Stupidity is contagious. It gets us all from time to time. Even respectable companies can catch it. As I do every week, let's take a look at five dumb financial events this week that may make your head spin.

1. Gnome on the range
Expedia
(NASDAQ:EXPE) opened sharply lower on Friday after falling short in its latest quarter.

The online travel portal saw adjusted earnings decline from $0.76 a share to $0.64 a share. Wall Street pros were banking on bottom-line improvement. Revenue did climb 16% to $1.2 billion, but that too was just shy of where analysts were perched on the runway.

A spike in marketing and technology costs led to the leaner net margins as Expedia is spending more to stand out.

Analysts fear that cutthroat competition will weigh on Expedia's plans to take off at this point. Piper Jaffray, Cantor Fitzgerald, and Benchmark all lowered their price targets on Expedia. 

2. Dell thinks outside of the coffin box
For the second time in as many weeks, Dell (UNKNOWN:DELL.DL) is delaying the vote to take the struggling PC maker private.

Pushing the vote from Wednesday of this week to Friday of next week is yet another sign that it can't seem to get the required majority of investors behind the deal. Failing to close would be hazardous to Dell, possibly dropping the shares back into the single digits given the company's financial struggles.

However, Dell made things even worse this week by blinking. Michael Dell and his private equity partner in the bid to take the company he founded private are increasing their bid by a mere $0.10 a share to $13.75 a share in cash.

When did this turn into a negotiation? Won't this simply encourage the investors who haven't voted in favor of the deal to hold out for even more? Even with the nervous potential buyers arguing that this is the final offer, it will be hard to believe that they will walk away now that the folks holding back from voting feel that negotiating a higher price is taking place in public.

3. Zynga's a zinger again
The rare investor excitement that Zynga (NASDAQ:ZNGA) temporarily generated after landing Xbox boss Don Mattrick to be its new CEO a few weeks ago evaporated on Thursday afternoon.

Zynga offered up uninspiring guidance, warning investors to expect a few quarters of volatility as it tweaks its business plan.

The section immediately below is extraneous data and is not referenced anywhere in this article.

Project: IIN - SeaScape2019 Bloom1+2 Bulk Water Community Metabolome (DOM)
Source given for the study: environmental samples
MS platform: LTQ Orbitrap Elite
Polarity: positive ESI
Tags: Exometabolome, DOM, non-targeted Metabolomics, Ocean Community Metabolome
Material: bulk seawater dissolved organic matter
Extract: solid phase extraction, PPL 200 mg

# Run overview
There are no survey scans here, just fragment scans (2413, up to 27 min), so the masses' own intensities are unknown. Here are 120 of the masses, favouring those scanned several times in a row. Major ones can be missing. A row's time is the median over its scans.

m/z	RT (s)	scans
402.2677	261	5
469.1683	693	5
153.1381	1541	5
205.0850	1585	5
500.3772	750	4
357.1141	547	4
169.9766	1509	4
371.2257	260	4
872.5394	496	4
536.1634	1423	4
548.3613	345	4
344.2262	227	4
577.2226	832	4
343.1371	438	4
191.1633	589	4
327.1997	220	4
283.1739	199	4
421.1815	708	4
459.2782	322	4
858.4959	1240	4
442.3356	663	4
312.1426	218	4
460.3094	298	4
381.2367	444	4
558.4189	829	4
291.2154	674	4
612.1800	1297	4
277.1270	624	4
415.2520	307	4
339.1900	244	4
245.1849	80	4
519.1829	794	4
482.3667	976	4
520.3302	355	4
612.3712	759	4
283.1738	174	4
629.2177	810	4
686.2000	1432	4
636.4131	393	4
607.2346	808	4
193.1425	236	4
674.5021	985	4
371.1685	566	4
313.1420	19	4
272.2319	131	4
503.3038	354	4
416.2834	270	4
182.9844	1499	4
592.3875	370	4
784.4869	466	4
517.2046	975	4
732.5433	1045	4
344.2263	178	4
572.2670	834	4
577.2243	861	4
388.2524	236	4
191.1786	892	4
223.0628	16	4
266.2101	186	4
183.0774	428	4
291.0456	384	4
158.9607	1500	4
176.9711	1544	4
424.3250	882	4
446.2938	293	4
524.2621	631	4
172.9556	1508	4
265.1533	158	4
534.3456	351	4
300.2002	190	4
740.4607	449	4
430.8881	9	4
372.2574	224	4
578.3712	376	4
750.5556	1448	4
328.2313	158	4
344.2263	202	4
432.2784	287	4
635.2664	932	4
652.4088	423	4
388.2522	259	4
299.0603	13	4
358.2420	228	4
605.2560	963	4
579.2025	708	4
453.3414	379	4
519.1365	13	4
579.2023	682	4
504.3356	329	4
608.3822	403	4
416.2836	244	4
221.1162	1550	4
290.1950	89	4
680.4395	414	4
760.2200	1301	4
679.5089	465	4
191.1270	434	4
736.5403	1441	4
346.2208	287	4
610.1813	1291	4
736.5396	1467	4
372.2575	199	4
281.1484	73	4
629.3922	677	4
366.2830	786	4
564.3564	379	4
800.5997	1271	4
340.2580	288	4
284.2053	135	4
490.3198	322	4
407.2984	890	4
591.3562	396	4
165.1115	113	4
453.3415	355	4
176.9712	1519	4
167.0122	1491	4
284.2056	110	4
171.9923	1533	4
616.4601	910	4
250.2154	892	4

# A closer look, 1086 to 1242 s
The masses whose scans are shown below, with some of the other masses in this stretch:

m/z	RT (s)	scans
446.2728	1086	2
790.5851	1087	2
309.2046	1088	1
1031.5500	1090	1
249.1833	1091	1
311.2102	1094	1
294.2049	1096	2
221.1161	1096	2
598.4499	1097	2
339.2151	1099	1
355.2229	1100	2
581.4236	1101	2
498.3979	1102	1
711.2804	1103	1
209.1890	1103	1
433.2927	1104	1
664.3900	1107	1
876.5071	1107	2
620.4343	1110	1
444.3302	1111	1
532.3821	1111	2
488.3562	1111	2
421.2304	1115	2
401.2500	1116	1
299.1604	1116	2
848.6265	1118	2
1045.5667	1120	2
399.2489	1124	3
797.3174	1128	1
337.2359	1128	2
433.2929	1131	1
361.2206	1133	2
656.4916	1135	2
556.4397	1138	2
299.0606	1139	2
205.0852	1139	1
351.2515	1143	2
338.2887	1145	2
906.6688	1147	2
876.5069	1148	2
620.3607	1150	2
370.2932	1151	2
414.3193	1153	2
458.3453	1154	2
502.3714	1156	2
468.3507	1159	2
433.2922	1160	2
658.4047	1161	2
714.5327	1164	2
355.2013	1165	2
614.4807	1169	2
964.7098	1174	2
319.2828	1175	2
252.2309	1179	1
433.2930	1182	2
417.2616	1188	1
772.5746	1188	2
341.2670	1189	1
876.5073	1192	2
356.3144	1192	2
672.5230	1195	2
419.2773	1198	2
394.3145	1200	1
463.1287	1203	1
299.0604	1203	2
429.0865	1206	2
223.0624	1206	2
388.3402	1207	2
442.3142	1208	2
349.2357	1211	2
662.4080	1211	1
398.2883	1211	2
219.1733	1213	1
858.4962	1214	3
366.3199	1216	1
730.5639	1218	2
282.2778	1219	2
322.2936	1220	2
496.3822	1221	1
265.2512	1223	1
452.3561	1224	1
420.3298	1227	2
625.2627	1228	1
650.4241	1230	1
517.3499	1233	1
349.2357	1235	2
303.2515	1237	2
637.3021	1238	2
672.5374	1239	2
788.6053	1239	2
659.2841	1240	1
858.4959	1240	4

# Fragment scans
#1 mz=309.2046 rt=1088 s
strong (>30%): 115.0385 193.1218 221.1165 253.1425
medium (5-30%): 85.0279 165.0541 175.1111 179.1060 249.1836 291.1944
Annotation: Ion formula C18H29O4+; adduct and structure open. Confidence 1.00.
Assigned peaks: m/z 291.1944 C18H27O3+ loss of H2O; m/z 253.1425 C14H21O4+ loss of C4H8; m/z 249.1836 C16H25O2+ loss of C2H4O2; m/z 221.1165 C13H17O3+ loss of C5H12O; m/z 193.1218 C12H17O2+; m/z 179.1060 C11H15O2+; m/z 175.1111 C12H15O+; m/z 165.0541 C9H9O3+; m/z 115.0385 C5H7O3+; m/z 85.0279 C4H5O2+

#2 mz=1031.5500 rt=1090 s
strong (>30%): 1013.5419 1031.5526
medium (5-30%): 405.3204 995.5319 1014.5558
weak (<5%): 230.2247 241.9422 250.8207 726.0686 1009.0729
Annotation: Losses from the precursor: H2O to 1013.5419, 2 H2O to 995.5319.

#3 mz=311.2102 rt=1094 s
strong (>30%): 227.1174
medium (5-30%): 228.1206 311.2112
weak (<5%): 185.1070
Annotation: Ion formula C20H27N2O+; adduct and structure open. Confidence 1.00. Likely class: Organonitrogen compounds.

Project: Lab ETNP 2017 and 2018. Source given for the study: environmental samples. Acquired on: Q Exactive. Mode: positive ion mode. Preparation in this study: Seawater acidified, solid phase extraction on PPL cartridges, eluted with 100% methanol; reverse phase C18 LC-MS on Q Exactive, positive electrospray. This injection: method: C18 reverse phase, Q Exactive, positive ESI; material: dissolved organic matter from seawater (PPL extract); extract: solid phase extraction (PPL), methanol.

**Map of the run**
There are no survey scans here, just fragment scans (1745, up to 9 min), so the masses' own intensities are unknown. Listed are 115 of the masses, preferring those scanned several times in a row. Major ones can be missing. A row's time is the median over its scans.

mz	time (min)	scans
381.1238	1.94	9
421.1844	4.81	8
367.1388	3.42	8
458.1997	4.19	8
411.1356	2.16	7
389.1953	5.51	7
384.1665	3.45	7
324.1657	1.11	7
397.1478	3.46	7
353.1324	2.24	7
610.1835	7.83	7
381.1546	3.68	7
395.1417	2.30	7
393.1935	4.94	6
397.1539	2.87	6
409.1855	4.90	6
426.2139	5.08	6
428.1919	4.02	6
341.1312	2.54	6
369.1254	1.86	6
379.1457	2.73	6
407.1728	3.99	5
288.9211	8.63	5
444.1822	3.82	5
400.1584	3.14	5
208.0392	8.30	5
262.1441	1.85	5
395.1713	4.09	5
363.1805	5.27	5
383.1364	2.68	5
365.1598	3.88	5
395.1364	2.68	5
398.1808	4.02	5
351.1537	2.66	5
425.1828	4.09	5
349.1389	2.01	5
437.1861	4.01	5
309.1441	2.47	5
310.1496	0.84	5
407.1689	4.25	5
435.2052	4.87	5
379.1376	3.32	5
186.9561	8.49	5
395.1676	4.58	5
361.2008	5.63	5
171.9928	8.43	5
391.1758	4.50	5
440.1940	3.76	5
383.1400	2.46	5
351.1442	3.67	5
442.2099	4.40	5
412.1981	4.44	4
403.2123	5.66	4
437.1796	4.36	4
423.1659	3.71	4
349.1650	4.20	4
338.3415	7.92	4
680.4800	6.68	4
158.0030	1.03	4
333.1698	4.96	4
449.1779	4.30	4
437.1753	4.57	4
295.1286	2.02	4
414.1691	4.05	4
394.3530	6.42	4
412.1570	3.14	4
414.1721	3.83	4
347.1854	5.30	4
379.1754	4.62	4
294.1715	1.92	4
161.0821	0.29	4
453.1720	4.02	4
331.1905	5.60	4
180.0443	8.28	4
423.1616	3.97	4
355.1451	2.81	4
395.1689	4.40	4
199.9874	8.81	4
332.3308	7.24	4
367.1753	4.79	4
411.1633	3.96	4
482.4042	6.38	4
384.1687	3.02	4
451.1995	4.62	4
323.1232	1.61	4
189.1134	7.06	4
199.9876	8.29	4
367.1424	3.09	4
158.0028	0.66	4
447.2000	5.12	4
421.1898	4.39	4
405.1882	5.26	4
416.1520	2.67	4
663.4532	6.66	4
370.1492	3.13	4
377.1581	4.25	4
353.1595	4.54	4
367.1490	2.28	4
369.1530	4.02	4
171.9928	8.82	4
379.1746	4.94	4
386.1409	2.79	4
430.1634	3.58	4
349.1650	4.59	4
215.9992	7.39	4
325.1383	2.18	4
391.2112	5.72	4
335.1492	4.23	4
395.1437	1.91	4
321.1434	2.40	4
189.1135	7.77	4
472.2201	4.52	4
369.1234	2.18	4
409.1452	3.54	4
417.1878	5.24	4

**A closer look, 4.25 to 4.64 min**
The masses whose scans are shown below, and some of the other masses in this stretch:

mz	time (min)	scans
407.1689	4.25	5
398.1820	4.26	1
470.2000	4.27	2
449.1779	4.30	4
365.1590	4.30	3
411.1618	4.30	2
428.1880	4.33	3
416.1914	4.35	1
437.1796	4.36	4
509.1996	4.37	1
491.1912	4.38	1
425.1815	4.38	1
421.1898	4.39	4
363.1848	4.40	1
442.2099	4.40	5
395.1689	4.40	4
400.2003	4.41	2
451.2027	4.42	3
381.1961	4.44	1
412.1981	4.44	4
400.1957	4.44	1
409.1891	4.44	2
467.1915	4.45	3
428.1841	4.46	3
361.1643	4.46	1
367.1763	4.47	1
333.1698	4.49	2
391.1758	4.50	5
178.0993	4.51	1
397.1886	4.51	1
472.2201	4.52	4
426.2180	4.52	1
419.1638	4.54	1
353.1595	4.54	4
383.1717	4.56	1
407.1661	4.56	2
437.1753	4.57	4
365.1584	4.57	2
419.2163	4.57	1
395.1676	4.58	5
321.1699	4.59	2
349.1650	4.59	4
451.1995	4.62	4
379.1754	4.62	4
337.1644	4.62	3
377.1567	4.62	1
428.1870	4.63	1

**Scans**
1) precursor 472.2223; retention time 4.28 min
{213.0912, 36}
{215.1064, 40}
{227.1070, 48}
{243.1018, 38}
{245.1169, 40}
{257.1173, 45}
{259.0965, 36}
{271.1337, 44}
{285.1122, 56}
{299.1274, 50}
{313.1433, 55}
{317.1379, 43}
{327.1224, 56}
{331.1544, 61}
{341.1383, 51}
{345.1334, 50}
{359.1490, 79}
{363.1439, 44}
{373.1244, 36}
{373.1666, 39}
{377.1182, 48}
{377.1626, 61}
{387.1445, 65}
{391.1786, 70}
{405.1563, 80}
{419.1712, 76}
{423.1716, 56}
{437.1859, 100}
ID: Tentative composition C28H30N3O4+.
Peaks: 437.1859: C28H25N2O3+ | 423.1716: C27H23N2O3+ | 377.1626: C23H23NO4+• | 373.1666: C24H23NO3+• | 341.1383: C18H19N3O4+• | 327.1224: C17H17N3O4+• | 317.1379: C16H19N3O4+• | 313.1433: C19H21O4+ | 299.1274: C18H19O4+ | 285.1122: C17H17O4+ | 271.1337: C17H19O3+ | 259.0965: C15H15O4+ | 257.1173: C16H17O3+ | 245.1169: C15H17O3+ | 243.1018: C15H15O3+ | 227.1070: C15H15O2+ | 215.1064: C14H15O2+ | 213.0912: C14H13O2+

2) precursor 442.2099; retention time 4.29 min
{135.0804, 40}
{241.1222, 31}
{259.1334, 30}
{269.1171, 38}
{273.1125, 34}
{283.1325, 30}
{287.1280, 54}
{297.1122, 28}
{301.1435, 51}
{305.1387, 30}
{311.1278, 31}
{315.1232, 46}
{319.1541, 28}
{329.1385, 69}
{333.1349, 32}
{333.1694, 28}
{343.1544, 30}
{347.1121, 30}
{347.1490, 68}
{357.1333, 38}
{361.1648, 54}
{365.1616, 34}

Zynga also didn't do itself any favors by revealing that it has all but given up on pursuing stateside opportunities for real-money wagering. Actual gambling was seen by many as a way for the struggling social and casual games giant to overcome weak bookings in its flagship gaming business.

4. Crocs of ages
Crocs
 (NASDAQ:CROX) as a turnaround story is starting to lose its footing.

The maker of resin footwear saw its shares tumble 20% on Thursday after watching earnings fall 43%. Earnings of $0.48 a share came up woefully short in light of the $0.64 a share that analysts were targeting.

Crocs had beaten Wall Street profit projections in the two previous quarters, and its new shoe lines that look nothing like the original Crocs seemed promising. However, with weakness in the U.S. and Europe, Crocs needs to restore its credibility with investors again.

5. These genes just don't fit anymore
Sequenom (NASDAQ:SQNM) plunged 30% on Thursday after posting a larger quarterly loss than Wall Street was expecting and striking a cautious tone about its near-term prospects.

Sequenom is pointing to a temporary Medicare reimbursement issue as the reason for the genetics testing specialist to be cutting costs and backing away from some services, but the market's never entirely sold on negative circumstances at any company being merely temporary. 

Analysts at William Blair and Ladenburg Thalmann downgraded the stock on the report, and Maxim Group lowered its price target.

Longtime Fool contributor Rick Munarriz has no position in any stocks mentioned. The Motley Fool owns shares of Crocs. Try any of our Foolish newsletter services free for 30 days. We Fools may not all hold the same opinions, but we all believe that considering a diverse range of insights makes us better investors. The Motley Fool has a disclosure policy.